Writer C.M. Stephens links the Wampanoag language to the Welsh by interacting a Valleys tourist Rhiannon, and an indigenous descendant, English name Shaw, within a Cape Cod setting. Once they sort out their national identity, they find that they have an awful lot in common. In finding out about each other’s language and culture, they reach a state of transcendence where they discover their own.
Playwright C. M. Stephens
Both my paternal and maternal lines originate in Somerset. My Barrington line found themselves in Brecon in the 1870’s and remained for the next one hundred and twenty five years. Why Brecon? Well my great great grandmother, was a typical female Welsh export at this time, a servant in Weston Super Mare. She came from Llanspyddid outside Brecon and this obviously prompted their emigration. My mother’s family landed up in Cardiff in the 1890’s.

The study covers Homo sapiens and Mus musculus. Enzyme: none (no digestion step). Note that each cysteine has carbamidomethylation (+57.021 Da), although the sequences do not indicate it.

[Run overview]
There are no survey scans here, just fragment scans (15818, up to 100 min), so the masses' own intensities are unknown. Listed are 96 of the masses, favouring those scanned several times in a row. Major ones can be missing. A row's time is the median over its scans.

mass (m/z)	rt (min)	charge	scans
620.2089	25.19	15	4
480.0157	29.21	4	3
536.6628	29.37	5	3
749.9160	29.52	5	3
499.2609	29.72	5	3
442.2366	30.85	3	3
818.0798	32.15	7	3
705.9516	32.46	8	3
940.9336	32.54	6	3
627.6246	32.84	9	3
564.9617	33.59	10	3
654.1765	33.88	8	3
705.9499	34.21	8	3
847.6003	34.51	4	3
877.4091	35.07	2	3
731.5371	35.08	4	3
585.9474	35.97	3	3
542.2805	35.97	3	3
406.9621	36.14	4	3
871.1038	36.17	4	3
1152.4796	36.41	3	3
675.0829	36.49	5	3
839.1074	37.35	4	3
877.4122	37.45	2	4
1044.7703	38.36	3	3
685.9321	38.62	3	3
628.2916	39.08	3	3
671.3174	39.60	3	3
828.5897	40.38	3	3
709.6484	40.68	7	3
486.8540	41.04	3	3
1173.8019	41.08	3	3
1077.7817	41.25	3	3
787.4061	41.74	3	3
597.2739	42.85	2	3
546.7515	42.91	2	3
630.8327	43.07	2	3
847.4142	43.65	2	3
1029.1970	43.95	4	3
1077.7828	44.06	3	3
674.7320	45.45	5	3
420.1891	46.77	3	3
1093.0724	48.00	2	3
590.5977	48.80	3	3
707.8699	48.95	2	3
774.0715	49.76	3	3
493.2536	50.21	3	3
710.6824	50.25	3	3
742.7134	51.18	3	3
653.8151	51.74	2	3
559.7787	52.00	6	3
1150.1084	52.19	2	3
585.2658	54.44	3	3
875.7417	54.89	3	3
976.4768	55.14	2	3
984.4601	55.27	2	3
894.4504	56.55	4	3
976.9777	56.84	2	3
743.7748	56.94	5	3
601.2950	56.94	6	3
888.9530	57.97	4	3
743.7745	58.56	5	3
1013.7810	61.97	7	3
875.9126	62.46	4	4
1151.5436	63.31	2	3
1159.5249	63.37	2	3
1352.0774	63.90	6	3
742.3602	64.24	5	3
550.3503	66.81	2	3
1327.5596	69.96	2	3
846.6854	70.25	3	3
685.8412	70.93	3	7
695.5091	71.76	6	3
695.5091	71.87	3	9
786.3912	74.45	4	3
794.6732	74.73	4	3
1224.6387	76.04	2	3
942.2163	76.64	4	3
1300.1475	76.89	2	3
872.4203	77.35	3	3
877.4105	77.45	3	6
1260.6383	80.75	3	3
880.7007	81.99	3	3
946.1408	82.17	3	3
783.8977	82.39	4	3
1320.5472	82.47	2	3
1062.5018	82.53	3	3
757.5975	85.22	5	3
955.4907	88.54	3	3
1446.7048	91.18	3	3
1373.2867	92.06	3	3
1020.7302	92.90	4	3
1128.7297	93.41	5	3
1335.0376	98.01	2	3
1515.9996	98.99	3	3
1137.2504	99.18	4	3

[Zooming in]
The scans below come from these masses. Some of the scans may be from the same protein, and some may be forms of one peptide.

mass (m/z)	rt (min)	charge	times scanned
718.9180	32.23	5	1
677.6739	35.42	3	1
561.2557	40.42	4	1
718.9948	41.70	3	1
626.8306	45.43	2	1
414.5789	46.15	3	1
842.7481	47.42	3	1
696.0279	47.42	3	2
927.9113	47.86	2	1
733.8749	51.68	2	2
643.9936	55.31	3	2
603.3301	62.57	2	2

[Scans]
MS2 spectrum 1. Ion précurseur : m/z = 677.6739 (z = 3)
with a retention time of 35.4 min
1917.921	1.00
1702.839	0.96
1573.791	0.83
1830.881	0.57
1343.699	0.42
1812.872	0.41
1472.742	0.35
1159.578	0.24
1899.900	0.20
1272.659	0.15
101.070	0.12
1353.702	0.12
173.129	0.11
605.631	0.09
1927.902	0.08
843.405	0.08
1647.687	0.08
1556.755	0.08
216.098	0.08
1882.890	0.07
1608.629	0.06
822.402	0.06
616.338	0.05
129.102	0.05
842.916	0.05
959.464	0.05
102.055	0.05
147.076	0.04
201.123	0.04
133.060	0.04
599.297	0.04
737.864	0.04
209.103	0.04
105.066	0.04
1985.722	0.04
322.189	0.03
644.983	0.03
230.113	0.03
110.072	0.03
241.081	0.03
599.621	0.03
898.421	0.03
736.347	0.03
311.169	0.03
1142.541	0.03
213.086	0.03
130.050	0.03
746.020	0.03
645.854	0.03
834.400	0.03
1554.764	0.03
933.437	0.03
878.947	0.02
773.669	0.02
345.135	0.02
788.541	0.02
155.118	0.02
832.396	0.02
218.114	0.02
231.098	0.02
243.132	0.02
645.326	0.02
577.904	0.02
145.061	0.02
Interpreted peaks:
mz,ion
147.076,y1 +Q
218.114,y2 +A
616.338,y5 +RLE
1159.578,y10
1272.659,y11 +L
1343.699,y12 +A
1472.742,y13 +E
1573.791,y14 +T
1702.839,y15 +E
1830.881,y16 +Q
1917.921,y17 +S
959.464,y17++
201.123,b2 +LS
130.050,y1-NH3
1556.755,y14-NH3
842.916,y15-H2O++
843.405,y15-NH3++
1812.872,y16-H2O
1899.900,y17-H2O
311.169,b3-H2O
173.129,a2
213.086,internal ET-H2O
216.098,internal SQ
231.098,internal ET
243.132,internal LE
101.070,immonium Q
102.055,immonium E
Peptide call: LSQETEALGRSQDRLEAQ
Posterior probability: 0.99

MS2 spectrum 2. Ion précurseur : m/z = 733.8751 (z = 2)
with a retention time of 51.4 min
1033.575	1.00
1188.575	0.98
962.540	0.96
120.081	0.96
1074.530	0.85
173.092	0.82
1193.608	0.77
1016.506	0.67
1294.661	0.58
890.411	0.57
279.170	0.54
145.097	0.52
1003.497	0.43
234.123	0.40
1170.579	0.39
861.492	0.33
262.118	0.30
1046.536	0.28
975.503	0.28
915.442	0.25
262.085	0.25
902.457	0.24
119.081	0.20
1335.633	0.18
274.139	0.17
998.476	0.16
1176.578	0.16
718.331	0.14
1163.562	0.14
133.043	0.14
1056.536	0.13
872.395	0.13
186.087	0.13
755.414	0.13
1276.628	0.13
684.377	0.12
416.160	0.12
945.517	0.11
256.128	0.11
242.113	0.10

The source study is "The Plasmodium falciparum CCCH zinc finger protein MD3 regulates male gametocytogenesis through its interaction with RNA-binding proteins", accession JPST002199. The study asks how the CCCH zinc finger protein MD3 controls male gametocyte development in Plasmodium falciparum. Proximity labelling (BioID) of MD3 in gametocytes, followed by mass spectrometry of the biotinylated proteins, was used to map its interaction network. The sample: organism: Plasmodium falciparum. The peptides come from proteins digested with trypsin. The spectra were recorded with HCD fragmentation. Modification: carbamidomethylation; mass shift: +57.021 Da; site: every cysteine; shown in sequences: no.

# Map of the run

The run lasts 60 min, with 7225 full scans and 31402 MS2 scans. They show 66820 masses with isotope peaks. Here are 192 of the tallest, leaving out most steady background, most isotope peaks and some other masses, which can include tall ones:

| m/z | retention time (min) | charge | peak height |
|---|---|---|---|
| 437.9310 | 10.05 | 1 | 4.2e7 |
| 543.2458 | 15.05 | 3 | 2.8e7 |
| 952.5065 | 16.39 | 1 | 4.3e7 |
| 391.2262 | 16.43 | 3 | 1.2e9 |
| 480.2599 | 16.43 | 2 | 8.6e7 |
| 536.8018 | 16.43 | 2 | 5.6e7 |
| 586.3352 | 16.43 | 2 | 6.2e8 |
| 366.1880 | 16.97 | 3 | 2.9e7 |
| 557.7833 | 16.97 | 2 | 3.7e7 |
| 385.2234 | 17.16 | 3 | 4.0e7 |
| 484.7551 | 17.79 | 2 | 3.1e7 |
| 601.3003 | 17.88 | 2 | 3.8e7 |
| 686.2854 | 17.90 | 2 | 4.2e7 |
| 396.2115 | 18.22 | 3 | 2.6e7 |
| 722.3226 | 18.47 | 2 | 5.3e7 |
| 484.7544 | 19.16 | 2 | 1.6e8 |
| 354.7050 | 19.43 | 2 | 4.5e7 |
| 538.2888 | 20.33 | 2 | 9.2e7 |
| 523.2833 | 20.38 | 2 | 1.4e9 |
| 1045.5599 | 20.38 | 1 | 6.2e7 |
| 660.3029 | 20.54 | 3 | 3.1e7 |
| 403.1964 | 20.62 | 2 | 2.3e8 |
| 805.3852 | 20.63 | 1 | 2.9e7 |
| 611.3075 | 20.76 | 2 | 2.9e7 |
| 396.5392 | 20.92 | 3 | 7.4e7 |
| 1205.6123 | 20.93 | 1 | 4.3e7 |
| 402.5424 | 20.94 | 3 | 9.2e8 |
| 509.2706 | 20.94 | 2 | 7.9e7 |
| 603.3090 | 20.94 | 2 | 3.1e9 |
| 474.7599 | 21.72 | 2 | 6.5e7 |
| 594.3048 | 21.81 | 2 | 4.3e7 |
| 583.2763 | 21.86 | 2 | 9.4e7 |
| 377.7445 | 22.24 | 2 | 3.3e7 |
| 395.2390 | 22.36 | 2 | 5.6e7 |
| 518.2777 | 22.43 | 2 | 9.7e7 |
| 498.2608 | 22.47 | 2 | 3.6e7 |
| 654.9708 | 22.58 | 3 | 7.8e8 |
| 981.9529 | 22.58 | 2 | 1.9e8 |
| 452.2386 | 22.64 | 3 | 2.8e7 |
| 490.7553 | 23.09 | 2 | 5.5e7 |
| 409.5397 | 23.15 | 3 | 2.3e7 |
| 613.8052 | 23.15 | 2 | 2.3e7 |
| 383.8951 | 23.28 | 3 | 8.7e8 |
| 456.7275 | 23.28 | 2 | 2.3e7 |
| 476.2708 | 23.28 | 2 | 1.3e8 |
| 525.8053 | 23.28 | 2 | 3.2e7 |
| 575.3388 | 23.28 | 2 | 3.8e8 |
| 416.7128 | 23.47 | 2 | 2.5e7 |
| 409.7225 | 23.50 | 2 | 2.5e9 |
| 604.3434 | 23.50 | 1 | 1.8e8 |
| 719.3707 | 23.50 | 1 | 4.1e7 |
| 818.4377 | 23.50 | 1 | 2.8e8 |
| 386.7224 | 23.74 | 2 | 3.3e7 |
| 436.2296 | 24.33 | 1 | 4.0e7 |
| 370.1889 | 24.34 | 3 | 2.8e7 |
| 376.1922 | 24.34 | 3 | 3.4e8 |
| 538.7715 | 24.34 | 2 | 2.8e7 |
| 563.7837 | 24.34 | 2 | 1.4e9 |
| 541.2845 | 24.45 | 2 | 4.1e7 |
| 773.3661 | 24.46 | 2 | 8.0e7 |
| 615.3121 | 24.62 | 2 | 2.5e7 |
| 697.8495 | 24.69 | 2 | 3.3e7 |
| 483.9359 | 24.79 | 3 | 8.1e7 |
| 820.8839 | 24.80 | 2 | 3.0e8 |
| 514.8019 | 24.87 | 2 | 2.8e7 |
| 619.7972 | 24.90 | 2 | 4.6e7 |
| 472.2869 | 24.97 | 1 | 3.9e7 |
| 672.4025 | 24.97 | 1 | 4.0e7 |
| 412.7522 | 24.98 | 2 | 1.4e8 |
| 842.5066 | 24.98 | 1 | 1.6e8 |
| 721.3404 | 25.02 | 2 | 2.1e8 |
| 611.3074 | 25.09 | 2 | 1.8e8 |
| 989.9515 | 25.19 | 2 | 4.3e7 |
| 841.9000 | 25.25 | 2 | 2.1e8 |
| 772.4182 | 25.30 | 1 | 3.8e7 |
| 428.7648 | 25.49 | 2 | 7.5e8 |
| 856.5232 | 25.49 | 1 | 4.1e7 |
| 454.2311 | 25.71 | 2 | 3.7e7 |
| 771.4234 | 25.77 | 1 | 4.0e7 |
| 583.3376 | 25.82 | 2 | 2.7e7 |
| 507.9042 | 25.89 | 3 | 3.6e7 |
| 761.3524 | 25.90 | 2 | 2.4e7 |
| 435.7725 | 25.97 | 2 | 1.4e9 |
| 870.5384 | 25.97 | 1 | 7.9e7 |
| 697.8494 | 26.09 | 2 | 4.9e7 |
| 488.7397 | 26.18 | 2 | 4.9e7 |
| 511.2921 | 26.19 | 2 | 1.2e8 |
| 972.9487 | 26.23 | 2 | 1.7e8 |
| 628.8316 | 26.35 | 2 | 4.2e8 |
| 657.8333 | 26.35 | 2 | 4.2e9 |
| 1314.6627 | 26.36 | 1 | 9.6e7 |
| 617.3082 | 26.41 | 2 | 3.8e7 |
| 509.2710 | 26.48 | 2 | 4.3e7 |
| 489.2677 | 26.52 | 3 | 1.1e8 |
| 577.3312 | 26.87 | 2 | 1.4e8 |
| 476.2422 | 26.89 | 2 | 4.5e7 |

Inevitably, both families married Welsh folk so I have the usual Davies, Williams and Powell lines on my family tree. When examining the 1901 Census, my great grandfather, James Davies is recorded as a Welsh speaker., but like so many families, this was not passed down to his children. Brecon, being located close to the English border is not a particularly Welsh speaking town and despite learning the language in school for many years without distinction, I now know only a basic number of Welsh words, but am unable to string sentences together. This mirrors Rhiannon in the story.